“4 There is one body and one Spirit – just as you were called to the one hope that belongs to your call – 5 one Lord, one faith, one baptism, 6 one God and Father of all, who is over all and through all and in all.” (Eph. 4:4-6)
Racial tensions continue to escalate surrounding the latest incident of a Caucasian policeman shooting and (in this case) killing an unarmed African-American. This incident hits close to home for me as it happened just a few miles south of where I live. Obviously, the taking of life, no matter the circumstances, is a very difficult thing to experience for any Christian. I am surely praying for the Scott family as well as the family of the officer who shot and killed Mr. Scott. This is indeed a tragedy that has and will cause unimaginable hurt to everyone involved. It’s time that an American community deals with a tragedy like this in a fair, just and sensible manner. I am prayerfully confident that this great state of South Carolina and lowcountry community will do so.
In light of this latest tragedy, I am positive that I will continue to hear calls for racial reconciliation throughout the Christian community. For some time now, my own denomination has been calling for “talks” and “action” in regards to reconciling racial relations. I understand where they are coming from. I truly do. However, I’d like to spend a few minutes offering a caveat…
Calls for reconciliation and unity continue to echo throughout the Christian subculture. Similarly, I continue to hear admonitions for unification throughout all Christian denominations. But…it’s all a little puzzling to me. Why? Because God’s Word makes it crystal clear that all believers everywhere are already unified and reconciled through and in the blood of Christ. A call for unity is, at best, a call for the church to attempt something that Christ has already accomplished. At worst, it is a belief that the church still has unification work to do. This takes all of the power out of what Jesus accomplished on the cross. In fairness, we are called to “maintain” the unity we have in Christ (Eph. 4:3). But we certainly cannot create it…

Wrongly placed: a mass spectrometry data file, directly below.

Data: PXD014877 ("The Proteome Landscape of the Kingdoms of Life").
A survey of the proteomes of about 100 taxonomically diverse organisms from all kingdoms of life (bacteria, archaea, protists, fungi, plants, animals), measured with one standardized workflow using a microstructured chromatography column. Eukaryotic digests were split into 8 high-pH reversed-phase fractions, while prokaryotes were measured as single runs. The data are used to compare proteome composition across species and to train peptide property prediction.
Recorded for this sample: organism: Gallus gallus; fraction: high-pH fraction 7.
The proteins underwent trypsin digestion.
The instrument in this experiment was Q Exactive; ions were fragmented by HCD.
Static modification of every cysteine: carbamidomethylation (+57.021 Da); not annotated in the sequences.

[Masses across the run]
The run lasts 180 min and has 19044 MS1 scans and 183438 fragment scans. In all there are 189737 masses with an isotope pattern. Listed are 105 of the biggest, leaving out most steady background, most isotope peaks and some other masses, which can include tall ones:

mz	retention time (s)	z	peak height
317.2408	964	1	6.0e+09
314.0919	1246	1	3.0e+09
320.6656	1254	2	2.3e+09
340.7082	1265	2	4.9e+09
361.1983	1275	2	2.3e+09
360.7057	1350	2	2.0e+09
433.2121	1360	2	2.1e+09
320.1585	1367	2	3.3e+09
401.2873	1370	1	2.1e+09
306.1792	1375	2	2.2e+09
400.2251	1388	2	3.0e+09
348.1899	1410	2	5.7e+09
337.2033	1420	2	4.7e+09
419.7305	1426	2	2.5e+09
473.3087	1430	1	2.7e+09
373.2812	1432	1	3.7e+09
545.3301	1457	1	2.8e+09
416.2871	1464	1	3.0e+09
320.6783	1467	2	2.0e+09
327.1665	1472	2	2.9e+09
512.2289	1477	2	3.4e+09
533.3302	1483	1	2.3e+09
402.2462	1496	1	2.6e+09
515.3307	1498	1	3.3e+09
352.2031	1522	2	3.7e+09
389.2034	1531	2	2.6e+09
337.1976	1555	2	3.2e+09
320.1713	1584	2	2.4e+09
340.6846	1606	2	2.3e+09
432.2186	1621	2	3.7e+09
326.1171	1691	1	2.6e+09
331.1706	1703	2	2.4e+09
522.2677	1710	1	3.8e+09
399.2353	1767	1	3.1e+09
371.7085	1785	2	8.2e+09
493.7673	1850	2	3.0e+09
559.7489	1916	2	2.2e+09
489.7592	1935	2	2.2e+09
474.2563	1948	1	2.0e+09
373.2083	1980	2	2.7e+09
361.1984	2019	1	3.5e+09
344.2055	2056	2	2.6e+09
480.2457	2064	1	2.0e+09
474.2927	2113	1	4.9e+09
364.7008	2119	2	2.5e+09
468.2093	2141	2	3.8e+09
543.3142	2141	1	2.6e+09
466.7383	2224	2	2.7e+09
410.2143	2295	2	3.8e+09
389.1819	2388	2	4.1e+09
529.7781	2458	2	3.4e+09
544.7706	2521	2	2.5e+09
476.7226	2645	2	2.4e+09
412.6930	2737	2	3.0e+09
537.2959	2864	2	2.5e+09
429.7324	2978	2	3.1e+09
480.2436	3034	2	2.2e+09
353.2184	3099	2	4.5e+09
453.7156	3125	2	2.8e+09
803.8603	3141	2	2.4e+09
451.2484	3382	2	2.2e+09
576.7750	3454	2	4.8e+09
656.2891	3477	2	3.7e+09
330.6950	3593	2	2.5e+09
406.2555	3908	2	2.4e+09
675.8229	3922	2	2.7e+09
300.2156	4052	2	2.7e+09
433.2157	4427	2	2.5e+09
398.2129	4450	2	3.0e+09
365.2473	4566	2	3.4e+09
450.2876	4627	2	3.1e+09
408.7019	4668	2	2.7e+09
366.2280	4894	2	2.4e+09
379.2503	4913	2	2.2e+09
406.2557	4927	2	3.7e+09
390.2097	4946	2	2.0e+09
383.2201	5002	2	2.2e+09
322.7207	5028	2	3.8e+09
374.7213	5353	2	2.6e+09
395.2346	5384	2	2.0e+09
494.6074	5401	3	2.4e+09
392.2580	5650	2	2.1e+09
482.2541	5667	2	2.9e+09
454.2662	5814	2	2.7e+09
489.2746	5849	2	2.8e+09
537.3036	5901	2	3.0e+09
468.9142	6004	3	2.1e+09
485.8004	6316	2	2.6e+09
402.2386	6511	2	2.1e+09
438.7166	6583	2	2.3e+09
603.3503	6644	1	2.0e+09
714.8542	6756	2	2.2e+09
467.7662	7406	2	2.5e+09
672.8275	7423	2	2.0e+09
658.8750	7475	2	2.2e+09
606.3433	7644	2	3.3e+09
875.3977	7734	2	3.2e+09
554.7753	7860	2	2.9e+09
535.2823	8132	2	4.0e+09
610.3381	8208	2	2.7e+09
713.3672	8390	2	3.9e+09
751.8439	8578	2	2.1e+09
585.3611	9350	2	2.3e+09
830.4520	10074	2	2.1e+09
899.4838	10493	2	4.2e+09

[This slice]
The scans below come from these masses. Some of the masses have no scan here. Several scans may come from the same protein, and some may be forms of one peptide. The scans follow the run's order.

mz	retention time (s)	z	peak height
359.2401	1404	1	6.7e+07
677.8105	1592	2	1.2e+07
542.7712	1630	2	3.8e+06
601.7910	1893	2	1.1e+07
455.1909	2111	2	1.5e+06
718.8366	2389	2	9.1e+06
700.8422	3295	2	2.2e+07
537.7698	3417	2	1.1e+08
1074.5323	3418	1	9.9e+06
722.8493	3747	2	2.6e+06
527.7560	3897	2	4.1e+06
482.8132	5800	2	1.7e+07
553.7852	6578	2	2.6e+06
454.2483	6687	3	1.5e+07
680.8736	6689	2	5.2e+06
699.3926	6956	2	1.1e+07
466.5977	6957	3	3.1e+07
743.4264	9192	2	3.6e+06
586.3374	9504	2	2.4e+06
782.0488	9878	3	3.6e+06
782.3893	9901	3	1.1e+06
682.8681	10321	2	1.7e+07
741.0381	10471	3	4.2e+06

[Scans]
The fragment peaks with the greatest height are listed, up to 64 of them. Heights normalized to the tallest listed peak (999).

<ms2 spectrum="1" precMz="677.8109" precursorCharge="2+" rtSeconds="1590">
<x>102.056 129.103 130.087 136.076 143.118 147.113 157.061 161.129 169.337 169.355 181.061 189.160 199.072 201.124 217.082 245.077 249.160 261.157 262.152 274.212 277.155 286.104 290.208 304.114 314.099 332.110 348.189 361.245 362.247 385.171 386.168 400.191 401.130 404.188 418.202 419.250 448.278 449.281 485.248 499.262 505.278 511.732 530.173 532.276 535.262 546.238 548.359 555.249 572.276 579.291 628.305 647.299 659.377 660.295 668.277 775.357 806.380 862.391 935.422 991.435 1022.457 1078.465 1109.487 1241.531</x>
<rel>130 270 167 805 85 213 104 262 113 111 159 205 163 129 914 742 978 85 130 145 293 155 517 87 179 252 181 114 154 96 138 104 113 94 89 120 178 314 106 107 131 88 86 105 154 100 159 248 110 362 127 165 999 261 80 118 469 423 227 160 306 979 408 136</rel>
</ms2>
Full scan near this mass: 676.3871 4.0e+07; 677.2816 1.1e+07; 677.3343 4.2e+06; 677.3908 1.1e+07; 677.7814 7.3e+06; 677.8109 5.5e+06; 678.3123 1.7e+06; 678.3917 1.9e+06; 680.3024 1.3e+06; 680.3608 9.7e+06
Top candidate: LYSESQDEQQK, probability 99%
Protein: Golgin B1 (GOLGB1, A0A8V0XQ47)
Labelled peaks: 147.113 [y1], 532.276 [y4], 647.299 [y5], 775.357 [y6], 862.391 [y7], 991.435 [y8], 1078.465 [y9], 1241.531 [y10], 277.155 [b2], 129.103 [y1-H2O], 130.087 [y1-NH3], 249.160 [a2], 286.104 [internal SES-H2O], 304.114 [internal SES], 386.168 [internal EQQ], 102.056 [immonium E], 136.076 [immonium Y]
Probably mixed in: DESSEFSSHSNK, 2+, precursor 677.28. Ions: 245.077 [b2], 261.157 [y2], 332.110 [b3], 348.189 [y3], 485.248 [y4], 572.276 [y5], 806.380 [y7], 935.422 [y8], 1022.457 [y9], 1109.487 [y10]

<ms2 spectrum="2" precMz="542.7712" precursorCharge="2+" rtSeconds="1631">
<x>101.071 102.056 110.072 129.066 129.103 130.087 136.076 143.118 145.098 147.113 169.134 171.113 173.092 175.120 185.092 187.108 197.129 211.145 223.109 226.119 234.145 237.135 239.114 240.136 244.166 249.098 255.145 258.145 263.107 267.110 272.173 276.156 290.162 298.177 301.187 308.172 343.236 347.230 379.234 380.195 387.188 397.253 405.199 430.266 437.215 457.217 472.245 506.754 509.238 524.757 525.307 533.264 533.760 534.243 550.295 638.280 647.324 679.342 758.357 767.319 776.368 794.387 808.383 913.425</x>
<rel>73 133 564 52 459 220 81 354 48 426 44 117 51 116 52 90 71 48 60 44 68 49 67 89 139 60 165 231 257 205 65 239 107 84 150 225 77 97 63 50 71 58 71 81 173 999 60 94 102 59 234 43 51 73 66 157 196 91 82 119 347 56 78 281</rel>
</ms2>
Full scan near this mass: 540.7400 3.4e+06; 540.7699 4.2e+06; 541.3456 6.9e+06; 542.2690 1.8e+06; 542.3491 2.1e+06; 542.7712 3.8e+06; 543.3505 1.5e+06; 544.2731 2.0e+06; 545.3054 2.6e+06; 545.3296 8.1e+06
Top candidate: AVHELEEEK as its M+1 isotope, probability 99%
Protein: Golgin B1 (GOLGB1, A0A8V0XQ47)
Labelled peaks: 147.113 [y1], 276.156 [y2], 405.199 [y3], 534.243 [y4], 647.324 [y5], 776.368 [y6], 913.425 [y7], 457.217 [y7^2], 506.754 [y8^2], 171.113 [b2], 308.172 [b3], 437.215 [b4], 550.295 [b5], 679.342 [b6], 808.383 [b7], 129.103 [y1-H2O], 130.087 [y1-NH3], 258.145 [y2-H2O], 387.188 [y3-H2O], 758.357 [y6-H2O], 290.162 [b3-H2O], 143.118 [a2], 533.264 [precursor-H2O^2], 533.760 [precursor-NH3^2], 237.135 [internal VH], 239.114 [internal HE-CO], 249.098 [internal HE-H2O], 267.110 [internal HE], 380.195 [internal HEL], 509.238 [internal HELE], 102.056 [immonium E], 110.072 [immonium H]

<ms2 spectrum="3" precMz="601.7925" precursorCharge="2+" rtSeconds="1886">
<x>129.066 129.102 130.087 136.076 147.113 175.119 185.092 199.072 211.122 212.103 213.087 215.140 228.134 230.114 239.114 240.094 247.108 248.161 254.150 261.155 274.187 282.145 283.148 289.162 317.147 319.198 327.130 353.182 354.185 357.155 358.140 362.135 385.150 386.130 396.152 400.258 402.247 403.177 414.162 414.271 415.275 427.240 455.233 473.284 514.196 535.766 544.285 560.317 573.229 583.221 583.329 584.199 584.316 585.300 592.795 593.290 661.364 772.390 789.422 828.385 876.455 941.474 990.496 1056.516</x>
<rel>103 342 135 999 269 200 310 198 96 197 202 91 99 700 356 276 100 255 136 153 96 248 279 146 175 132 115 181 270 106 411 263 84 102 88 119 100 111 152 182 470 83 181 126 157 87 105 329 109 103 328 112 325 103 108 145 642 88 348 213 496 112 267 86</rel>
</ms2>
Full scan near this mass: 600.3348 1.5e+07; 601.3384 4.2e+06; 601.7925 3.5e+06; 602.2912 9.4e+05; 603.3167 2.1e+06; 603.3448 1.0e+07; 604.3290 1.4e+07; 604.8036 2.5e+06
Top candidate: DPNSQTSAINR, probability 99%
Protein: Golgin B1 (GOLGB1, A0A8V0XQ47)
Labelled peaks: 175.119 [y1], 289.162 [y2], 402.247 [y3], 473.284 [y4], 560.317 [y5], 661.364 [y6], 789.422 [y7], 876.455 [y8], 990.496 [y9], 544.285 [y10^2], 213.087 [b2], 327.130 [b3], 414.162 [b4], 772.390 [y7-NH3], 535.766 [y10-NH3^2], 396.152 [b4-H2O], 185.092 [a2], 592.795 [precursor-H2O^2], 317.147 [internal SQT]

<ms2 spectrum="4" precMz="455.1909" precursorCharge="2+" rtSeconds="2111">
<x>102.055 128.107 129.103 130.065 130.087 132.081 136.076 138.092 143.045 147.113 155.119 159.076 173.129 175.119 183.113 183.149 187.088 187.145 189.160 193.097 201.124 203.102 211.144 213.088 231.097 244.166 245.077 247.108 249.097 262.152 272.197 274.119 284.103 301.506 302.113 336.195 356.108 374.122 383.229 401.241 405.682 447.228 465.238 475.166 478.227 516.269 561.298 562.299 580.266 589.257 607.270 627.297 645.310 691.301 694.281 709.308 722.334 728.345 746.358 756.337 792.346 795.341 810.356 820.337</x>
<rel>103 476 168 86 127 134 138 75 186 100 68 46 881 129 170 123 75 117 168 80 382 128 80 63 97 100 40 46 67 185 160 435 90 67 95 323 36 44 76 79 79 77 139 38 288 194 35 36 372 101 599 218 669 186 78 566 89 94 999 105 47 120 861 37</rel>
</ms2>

Every believer in Christ (defined as those who believe that Jesus rose from the dead and purchased salvation for them on the cross) are unified with every other believer in Him through His death and resurrection. I have and am capable of enjoying union with every believer, male and female, black and white, whatever cultural distinction you wish to make, automatically through the blood of Jesus. Therefore, there needs to be no reconciliation between myself and any other believer because of race or gender.. Now, if I were to sin against a brother or sister in Christ (no matter their race or gender), then yes, reconciliation is mandated by Jesus. Just as He forgave me and reconciled me to God, so I am to forgive others and reconcile our relationship. But true corporate reconciliation can only happen through groups of Jesus-believing Christians. A community can’t be truly reconciled to another community unless Jesus is at the center of it all. And if He is at the center of it all, they are one already!
All Christians are a part of the body of Christ. They have all been called to the same hope in the same Lord. They all have the same faith (Jesus’ death and resurrection), all share the same baptism, and are all adopted brothers and sisters of the same Father. In this way God’s family extends across every ethnic, racial, socio-economic and whatever anthropological label you want to use.
Those not in Christ do not possess this type of unity. They are still children of wrath. They are still condemned, as Jesus said they were. Therefore, He came not to condemn (since they already are) but to save and rescue. Therefore the primary reconciliation that believers need to be concerned with is not with other races or cultures and tribes (unless there is blatant sin involved between two parties) but those who do not know Jesus nor bear the fruit that they know him. There are many people who profess the name of Christ who are just not saved. Their fruit bears this to be true. Christ’s church is called to reconcile these people to the Father. That is our primary mission.
So as we continue to find ourselves involved in the tragedies of this world, let’s continue to walk in love. Let’s continue to call out sin. Let’s continue to pray for peace and justice. But let’s also make it a point, church, to make Gospel reconciliation our mission. Let’s continue to push ahead and do our cross-bought calling in bringing true unity and true reconciliation between God and man so that every gender, race, and ethnicity can experience true unity among each other as is only found in Christ.